5. Live a disciplined life. As psychiatrist and well-known author Scott Peck wrote in The Road Less Traveled, undisciplined parents breed undisciplined children who carry bad habits and behaviors learned in childhood into adulthood. These problems stemming from a lack of discipline that are hard-wired during childhood often are extremely challenging to break and can dog individuals for a lifetime, causing dysfunction that can damage individuals’ self-functioning and ruin relationships. Undisciplined, out-of-control parents usually live chaotic lives in unstructured environments that rarely produce disciplined children.

Fatherly Words of Wisdom to a Son

PIC_0228With Father’s Day in three days and my son’s 17th birthday two days after that, I figured it was as good a time as any to dole out some fatherly wisdom. I gave my son a heads up that I was thinking of writing about my sage and hard-earned advice, and even offered him a few pearls as a preview to try to get his buy-in. I thought I’d blow him away with profundity, or at least cleverness, but it didn’t have that effect – more like, “Yeah, whatever.” At least he didn’t yawn, or if he did, only mentally. (I should add here, for the record, that my son is a great kid and I’m proud of him.)

Whether he wants it or not – and most teenagers don’t and I can’t blame them and I’m sure I also was that way at 17 — I’m going to give it to him. Because that’s my job, that’s what parents do. Here, eat your spinach, it’s good for you, and you’re going to like it, because I said so, and I know and you don’t!

In fairness, he’s heard some of this before. And admittedly, not all my insights are deeply profound. And some of these may be more, “Do as I say, not as I do.” But I believe when he is an adult, he will hearken back, and realize some of these nuggets actually were on target…and that’s why it will be required reading! Eat your spinach! (I actually have semi-required my kids to read certain newspaper articles about young people who have it tougher than them.)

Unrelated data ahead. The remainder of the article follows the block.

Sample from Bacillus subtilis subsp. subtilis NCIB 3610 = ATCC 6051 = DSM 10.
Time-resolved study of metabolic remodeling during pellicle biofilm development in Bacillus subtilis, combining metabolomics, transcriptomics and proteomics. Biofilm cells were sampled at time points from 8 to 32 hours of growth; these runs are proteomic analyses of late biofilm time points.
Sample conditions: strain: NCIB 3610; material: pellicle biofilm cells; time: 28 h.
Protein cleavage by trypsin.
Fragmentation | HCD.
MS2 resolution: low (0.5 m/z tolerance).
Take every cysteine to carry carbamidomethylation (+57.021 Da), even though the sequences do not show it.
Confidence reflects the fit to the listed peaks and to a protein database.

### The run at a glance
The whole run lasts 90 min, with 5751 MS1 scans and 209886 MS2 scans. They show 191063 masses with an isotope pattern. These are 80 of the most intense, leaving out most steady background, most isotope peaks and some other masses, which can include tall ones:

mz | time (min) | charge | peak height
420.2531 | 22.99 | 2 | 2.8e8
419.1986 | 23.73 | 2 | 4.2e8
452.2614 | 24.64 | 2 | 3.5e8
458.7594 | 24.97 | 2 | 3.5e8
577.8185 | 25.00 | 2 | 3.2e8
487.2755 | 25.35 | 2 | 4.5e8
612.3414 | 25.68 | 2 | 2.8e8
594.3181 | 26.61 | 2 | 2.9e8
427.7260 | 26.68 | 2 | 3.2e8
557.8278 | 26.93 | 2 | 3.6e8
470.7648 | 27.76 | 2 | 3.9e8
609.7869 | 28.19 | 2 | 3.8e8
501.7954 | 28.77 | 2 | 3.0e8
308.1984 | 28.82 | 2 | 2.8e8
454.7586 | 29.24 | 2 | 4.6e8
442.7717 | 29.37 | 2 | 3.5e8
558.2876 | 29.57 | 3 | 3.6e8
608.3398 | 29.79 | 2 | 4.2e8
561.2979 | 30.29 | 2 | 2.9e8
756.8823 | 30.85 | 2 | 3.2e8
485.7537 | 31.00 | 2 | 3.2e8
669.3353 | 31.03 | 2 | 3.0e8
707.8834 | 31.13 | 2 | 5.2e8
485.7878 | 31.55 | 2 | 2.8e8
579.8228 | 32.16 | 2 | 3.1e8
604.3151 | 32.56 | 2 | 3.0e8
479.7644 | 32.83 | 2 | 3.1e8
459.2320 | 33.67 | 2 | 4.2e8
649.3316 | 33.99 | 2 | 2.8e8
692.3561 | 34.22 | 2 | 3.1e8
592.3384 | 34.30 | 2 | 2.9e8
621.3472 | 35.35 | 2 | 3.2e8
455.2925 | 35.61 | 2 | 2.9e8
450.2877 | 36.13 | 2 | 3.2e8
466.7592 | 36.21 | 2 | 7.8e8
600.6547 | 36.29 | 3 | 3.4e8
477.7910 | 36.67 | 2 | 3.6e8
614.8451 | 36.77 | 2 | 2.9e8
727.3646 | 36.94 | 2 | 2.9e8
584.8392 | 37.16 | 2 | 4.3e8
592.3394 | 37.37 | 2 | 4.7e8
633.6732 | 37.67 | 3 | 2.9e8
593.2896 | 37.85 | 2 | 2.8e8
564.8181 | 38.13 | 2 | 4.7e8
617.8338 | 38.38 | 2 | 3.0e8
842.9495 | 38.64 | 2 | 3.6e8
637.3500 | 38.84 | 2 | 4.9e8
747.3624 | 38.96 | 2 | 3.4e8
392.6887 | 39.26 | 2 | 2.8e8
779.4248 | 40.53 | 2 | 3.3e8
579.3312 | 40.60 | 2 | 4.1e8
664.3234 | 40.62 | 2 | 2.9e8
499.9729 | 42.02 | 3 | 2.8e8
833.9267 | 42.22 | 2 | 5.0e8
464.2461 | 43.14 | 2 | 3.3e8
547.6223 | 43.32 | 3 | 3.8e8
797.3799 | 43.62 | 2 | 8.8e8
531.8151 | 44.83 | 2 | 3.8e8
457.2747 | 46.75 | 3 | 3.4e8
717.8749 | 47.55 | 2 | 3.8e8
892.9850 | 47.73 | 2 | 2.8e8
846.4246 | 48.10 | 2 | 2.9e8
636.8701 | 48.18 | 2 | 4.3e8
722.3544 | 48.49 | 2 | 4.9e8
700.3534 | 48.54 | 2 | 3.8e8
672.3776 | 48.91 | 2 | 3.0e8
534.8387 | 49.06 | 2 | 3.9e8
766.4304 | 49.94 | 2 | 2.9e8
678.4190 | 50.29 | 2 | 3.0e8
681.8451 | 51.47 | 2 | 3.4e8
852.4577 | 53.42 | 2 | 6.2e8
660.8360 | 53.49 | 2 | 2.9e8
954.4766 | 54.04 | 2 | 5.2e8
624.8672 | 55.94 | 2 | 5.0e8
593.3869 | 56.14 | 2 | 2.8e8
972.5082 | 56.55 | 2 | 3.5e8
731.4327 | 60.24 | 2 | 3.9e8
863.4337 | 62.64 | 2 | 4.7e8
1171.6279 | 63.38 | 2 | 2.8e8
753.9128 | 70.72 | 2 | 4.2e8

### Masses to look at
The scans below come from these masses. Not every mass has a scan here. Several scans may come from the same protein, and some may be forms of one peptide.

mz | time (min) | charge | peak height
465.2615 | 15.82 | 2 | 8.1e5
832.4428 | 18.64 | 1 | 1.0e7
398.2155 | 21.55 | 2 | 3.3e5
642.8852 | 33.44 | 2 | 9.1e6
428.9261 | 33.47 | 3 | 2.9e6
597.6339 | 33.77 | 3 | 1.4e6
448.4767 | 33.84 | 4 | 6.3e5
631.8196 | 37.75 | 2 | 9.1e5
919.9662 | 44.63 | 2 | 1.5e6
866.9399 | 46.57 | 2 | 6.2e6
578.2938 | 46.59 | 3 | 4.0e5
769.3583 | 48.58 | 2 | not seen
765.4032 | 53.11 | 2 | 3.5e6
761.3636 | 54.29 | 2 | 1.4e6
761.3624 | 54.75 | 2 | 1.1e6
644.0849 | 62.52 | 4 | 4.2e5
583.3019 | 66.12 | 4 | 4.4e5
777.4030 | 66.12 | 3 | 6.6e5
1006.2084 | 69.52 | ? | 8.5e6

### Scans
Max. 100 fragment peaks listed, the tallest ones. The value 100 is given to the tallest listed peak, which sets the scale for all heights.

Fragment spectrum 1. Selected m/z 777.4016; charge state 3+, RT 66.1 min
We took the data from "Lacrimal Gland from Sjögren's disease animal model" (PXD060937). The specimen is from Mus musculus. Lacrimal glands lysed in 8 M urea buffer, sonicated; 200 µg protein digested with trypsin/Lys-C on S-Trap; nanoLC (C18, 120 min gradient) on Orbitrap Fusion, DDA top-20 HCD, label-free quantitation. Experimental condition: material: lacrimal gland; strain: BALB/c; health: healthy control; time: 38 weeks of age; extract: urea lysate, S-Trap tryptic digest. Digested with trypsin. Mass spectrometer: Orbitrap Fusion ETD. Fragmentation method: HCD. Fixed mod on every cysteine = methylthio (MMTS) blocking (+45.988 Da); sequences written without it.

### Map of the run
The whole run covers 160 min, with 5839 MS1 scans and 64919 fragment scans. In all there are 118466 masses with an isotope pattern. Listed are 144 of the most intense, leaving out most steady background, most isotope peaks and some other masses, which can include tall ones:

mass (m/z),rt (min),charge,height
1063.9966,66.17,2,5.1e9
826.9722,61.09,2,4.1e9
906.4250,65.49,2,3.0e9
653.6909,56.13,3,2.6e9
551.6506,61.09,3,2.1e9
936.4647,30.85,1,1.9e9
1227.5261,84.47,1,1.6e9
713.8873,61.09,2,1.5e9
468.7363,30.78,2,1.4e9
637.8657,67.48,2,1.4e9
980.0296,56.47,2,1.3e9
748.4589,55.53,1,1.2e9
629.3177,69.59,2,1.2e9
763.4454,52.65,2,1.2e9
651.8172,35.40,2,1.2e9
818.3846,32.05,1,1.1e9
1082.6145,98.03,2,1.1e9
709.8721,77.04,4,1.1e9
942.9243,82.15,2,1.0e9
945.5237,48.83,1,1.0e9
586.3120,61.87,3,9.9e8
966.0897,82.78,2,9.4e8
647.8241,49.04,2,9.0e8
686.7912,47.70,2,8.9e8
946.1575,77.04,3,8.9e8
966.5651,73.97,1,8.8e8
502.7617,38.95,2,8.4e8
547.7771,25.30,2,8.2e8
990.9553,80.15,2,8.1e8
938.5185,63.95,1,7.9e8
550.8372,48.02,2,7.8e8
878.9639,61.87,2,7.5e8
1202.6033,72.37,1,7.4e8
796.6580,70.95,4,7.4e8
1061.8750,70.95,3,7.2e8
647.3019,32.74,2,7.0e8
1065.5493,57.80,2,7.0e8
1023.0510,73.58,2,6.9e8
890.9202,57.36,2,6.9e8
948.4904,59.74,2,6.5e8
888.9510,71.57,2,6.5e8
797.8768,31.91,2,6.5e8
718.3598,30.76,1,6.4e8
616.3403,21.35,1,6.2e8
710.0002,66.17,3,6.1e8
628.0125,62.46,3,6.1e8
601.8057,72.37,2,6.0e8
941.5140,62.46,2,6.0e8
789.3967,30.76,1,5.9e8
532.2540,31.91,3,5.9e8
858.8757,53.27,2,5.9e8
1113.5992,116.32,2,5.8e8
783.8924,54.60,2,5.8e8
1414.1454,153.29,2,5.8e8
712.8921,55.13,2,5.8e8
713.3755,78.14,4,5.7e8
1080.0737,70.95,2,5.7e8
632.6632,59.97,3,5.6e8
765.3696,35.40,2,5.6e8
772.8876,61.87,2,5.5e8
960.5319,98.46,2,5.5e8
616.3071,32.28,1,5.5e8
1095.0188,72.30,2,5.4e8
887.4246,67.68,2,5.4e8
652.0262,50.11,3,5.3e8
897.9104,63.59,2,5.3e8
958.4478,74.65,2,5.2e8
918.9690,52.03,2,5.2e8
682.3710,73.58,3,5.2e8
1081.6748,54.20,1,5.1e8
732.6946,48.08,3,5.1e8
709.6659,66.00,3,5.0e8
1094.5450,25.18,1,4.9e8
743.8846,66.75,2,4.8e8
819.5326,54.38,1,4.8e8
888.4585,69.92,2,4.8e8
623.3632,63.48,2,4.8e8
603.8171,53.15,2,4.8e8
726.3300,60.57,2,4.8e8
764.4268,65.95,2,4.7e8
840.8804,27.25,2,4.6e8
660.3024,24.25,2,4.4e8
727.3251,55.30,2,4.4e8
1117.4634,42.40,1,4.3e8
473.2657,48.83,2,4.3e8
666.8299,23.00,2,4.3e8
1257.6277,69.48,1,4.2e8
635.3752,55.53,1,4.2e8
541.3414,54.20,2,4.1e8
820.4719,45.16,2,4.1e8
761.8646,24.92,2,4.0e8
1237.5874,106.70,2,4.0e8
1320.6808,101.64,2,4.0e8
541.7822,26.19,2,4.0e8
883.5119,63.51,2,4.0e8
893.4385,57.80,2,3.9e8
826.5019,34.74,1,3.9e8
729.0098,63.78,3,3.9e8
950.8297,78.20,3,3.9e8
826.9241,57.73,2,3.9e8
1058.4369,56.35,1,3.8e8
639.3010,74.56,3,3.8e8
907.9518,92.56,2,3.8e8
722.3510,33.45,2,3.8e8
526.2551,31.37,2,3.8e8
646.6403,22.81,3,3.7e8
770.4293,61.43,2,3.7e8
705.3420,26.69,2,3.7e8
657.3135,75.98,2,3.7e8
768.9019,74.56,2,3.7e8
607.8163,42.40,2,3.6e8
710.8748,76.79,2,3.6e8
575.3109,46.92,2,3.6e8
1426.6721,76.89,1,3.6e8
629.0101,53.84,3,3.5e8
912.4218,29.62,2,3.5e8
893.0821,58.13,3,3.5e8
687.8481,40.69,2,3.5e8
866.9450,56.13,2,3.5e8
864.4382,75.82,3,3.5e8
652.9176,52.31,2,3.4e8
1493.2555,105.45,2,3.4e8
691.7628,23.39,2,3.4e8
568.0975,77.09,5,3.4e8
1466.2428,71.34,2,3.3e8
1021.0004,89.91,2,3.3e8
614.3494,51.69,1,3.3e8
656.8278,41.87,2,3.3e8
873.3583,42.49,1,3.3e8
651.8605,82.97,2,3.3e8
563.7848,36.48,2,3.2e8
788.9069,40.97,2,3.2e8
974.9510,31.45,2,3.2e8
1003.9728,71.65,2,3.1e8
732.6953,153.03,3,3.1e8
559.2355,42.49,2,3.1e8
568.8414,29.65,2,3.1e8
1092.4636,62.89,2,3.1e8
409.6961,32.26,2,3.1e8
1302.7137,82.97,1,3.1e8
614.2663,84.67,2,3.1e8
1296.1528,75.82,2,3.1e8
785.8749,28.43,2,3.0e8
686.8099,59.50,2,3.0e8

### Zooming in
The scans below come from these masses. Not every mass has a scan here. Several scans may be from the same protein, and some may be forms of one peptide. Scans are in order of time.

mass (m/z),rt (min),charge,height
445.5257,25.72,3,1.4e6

The Top 25 Fatherly Words of Wisdom, with some overlap and in no particular order, except the first one, which is meant to be shocking so he’ll pay attention to the rest:

  1. Nobody gives a crap about you. Yes, this is harsh, overly dramatic, and for those who are even modestly lucky in life, not even true. But we all find out soon enough that the world can be cruel, so we might as well be ready for that.
  2. Cultivate your resilience – you’ll most likely need it
  3. Be the best friend you can be to your friends and the best relative to your family members
  4. Cherish your significant other/always have their back
  5. Focus on making your life fulfilling, meaningful and enjoyable, not on accumulating (live as Spartan as you can)
  6. Develop self-confidence/believe in yourself (and fake it until you make it)
  7. Be proactive/avoid passivity
  8. Lead
  9. Be courageous/have courage of your convictions
  10. Find a passion and pursue it
  11. Don’t procrastinate
  12. Drink socially, not to get drunk
  13. Eat healthily and exercise
  14. Practice self-reliance
  15. Strive for authenticity
  16. Be bold/take smart risks
  17. Find your own meaning of spirituality
  18. Be generous
  19. Be compassionate and seek to understand others
  20. Beware of your anger/deal with it when you know you have it
  21. Accept responsibility
  22. Invest your money early and often
  23. Invest in yourself and don’t shy away from self-promotion (Look out for Number One).  No one will do it for you.
  24. Give back to a cause that is close to your heart. You will benefit spiritually and emotionally as much as those to whom you have given.
  25. Embrace the mind-body connection and nurture both – you will need each in good shape for a long time.